Hemochromatosis

THE DISEASE - Hemochromatosis is due to a gene mutation that results in increasing amounts of iron (Fe) being absorbed from food and stored in the body’s organs. It is sometimes referred to as an “iron overload disorder”.

 

A NOTE FOR BRITTLE DIABETICS


BDF supports the position that all brittle type 1 diabetics should be tested for excess iron.   Major reason - About 40% of those diagnosed with Hemochromatosis have also been diagnosed with type 1 diabetes at the same time. The accumulation of excess iron in those organs that can affect blood glucose levels such as the pancreas, thymus, adrenal and pituitary glands may account for blood glucose instability experienced by brittle diabetics.


This is a slow insidious disease often overlooked by physicians. Make sure you call it to your doctor’s attention.

 

IRON - Iron is an essential mineral found in hemoglobin, the protein in red blood cells that transports oxygen to all parts of the body and in enzymes that control metabolic processes. Too little iron, the body fails to function; too much proves toxic to human organs. This balancing act is complicated by not having a way to purge the excess iron. This excess Fe accumulates over 20+ years until toxic levels are reached in multiple organs.


The normal iron content of the body is 3 to 4 grams. The body loses 1 mg daily from sweat and from shedding skin and intestinal cells. Normally adults absorb 10% (approx. one mg) of the iron contained in food. As a result of this genetic defect the body accumulates 20 + grams of excess Fe by age 50 leading to the signs and symptoms of Hemochromatosis.

 

SYMPTOMS – People are asymptomatic for years until early stage symptoms begin appearing. These symptoms tend to be non-specific such as joint pain, lack of energy, abdominal pain, menstrual irregularities, lack of sex drive. In the advanced stage, symptoms manifest themselves based on the organ affected. In the case of excess iron in the pancreas, inability to produce insulin leads to type 1 symptoms. Other late stage problems include heart disease, arthritis, cirrhosis, hypothyroidism, adrenal malfunctions, liver and pancreatic cancer, gonadotropism, depression and the bronzing (discoloration) of skin.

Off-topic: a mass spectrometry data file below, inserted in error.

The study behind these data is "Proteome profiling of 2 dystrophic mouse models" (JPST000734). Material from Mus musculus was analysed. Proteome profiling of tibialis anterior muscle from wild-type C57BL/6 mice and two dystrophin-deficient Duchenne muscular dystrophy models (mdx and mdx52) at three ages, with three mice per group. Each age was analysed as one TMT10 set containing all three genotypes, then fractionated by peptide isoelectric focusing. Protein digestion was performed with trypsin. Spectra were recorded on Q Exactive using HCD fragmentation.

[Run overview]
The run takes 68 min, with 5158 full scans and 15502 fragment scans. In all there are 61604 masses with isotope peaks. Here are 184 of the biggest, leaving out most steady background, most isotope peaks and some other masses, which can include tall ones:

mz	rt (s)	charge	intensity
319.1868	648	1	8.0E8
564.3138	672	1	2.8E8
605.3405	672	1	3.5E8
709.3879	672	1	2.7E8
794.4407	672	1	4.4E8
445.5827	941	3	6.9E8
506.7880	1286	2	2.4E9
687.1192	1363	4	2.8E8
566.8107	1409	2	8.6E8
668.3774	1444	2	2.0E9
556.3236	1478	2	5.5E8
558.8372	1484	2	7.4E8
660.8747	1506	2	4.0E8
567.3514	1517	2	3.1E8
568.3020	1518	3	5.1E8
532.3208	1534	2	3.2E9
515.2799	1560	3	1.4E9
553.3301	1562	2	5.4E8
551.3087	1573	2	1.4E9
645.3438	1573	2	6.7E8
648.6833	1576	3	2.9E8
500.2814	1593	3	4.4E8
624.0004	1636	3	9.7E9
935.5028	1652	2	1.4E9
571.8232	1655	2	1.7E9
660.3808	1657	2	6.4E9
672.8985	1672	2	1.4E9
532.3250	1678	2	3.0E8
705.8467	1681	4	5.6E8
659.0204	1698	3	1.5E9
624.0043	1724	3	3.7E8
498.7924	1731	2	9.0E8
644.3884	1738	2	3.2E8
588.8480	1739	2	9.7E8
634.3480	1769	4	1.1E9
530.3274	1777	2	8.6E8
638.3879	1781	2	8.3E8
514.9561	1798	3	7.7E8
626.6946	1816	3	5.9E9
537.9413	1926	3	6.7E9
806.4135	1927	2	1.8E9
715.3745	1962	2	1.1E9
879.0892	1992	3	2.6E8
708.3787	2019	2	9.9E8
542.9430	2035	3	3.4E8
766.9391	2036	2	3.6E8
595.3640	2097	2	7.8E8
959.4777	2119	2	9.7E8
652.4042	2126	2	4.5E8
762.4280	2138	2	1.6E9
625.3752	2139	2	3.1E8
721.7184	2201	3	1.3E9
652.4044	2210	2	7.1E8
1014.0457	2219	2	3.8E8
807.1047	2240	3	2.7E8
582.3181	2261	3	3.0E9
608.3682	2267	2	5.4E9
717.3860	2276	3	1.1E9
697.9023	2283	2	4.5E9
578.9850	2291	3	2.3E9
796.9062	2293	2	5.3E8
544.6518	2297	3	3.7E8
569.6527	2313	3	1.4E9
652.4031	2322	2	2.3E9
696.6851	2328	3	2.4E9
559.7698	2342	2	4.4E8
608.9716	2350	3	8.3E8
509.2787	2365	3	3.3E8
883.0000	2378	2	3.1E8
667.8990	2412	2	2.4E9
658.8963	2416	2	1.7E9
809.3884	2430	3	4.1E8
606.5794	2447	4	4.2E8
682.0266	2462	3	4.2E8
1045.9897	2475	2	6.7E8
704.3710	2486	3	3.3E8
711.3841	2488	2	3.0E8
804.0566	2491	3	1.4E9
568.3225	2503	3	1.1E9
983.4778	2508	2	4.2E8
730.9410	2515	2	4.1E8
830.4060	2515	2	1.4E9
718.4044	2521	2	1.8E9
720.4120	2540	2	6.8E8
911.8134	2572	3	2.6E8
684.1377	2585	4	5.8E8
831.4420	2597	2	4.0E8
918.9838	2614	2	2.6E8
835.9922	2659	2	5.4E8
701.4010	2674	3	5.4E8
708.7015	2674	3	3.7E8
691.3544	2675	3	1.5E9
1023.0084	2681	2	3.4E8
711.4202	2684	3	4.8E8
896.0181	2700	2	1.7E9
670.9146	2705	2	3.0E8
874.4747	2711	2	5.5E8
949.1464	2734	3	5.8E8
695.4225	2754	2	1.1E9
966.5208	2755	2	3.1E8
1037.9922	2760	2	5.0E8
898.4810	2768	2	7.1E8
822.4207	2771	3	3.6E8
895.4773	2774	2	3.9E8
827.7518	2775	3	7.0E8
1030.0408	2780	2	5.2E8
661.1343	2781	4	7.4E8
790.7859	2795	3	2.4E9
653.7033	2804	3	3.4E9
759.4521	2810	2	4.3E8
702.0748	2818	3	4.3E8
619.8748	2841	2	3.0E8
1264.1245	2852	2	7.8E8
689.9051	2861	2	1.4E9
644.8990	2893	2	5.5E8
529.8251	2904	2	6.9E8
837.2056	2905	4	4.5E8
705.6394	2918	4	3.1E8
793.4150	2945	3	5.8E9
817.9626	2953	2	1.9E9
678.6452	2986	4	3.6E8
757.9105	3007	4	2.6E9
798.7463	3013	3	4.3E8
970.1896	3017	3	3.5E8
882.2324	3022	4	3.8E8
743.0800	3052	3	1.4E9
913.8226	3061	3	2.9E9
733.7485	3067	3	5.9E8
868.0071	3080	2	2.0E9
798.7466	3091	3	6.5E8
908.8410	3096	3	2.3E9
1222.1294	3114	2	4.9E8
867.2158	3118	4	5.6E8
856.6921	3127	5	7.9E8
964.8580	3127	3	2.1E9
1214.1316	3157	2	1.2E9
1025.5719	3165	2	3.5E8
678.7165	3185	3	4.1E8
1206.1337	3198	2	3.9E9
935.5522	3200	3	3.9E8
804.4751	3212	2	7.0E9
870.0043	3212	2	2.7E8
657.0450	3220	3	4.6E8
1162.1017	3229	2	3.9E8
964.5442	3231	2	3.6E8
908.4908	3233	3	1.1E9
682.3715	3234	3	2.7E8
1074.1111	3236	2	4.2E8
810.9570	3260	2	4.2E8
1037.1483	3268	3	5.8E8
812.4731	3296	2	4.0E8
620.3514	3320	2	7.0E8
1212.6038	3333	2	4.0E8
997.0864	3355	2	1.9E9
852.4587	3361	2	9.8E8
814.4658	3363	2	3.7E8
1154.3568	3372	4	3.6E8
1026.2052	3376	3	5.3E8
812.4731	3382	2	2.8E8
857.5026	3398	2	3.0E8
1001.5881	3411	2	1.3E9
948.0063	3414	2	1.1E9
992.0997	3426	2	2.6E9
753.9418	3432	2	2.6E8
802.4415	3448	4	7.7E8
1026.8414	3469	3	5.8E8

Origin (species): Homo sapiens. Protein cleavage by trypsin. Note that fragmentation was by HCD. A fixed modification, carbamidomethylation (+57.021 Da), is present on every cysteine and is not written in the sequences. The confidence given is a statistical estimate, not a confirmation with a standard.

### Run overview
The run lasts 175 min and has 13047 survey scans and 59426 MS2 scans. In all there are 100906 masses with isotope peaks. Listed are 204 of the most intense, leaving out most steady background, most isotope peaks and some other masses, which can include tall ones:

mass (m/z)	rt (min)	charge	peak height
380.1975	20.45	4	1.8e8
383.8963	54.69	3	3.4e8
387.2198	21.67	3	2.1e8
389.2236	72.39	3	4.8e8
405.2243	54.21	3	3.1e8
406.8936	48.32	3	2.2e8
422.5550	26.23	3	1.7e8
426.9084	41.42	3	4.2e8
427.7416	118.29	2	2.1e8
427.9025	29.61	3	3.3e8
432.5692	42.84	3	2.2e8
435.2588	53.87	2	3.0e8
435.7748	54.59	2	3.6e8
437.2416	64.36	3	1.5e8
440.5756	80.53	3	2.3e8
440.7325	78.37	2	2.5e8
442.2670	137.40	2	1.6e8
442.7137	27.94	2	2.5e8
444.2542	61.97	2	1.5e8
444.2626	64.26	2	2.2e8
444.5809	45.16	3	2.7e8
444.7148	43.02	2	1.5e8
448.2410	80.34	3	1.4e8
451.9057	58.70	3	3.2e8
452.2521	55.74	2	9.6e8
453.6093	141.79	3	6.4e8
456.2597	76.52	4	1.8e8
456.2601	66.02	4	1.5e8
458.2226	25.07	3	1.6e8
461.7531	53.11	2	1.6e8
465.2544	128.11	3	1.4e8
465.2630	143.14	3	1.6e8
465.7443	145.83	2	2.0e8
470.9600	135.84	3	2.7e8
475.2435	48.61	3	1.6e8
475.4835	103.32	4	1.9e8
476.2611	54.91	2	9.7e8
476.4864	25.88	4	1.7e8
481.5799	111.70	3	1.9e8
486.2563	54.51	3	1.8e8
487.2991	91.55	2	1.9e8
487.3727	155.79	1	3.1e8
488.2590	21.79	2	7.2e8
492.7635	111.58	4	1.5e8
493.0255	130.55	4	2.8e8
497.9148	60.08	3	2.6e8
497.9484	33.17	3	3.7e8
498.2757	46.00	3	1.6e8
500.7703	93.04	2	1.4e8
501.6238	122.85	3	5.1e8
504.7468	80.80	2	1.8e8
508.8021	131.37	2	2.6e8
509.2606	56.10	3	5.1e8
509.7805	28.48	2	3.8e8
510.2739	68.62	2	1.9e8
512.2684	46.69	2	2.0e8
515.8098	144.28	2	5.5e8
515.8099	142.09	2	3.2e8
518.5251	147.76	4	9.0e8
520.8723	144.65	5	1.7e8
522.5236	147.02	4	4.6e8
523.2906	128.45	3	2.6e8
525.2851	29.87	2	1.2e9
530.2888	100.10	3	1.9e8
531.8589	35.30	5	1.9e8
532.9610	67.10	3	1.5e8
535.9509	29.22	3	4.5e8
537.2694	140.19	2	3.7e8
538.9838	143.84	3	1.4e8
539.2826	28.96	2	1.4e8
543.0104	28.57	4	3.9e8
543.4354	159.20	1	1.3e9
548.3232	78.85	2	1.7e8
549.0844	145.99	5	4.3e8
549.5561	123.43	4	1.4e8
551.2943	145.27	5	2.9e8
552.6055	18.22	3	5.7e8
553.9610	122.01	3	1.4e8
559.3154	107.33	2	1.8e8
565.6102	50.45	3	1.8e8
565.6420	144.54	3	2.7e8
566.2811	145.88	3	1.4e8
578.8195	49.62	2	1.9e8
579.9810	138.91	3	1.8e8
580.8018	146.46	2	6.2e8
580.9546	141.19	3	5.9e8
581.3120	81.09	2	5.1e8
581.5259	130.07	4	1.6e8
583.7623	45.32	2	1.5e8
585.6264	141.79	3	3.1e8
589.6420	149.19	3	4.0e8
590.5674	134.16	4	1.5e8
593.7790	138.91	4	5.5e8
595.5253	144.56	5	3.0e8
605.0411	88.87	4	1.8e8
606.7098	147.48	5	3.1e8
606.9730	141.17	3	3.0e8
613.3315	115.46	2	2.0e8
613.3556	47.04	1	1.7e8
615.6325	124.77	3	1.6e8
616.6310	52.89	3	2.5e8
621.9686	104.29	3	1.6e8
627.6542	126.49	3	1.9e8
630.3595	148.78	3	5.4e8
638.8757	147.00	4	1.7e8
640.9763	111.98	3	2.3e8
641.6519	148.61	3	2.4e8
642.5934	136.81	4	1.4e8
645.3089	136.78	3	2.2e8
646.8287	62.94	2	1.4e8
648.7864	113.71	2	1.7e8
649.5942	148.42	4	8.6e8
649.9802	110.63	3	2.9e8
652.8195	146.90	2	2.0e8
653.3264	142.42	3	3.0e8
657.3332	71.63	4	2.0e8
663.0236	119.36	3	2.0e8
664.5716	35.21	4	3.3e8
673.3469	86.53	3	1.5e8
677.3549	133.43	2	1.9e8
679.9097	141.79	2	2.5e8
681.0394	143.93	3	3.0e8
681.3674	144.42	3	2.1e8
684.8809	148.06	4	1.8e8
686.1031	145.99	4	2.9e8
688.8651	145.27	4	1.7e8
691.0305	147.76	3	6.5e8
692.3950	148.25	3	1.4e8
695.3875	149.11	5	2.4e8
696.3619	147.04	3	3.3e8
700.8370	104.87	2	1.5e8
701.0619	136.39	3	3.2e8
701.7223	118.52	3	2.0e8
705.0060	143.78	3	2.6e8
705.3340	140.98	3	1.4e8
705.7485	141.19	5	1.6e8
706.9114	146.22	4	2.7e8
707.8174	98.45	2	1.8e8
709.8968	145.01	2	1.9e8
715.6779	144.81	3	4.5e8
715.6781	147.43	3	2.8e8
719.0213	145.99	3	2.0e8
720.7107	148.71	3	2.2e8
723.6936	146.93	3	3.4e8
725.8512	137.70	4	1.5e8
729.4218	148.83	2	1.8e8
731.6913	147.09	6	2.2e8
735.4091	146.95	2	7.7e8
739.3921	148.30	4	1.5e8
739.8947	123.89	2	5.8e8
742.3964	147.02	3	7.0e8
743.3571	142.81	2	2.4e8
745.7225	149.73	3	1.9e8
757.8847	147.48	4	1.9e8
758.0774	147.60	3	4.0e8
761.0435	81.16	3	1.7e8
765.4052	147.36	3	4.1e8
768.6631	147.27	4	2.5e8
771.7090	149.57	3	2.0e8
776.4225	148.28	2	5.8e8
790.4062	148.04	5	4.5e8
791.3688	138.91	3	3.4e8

Because physicians tend to treat symptoms, hemochromatosis is seriously under-diagnosed or misdiagnosed and is too often overlooked as a CAUSE. Screening for iron is not routinely part of medical care or check-ups. It should be. If treatment is administered before organ damage, late stage complications can be avoided.

 

DIAGNOSTIC TESTS
Tests that can be run to determine iron levels: ferritin, serum iron, TIBC, transferrin saturation, liver biopsy, and genetic tests for the mutant gene C282Y.

 

TREATMENT – Phlebotomy or blood-letting is accomplished by donating a half pint of blood each week for several months to years until iron levels are reduced. Excess iron must be removed when the serum ferritin level rises above 300ug/l in men and 200ug/l in women. The goal of phlebotomy is to drop and maintain serum ferritin levels below 50ug/l to prevent organ damage.

 

HEREDITY - More than 20 different mutations of the HFE gene, which regulates the amount of iron absorbed from food, have been identified. The two most common mutations are C282Y and H63D. By inheriting the defective gene from both parents – a homozygous recessive condition increases iron accumulation fourfold. Those parents who carry one copy of the recessive gene are considered “carriers” and will be asymptomatic for the condition. 25% of their offspring will have the disease.


FREQUENCY – Most people have never heard of Hemochromatosis and yet it is the most common genetic disease in this country with 13% of the population carrying this recessive trait. One in 200 people have the disease. It is most often noted in Caucasians of Northern European descent. Over one million people in the USA have this genetic defect and about 50% will eventually develop further complications. Men are 5x’s more likely to be diagnosed because the long term complications occur at a younger age 30-50. Women are generally diagnosed after 50 following menopause. The reason- women lose iron during menstruating, birthing and breast feeding which slows iron accumulation, delaying symptoms by 15 to 20 years.

 

Brittle Diabetes Foundation Inc.

1547 Waterford Drive   Venice Florida 34292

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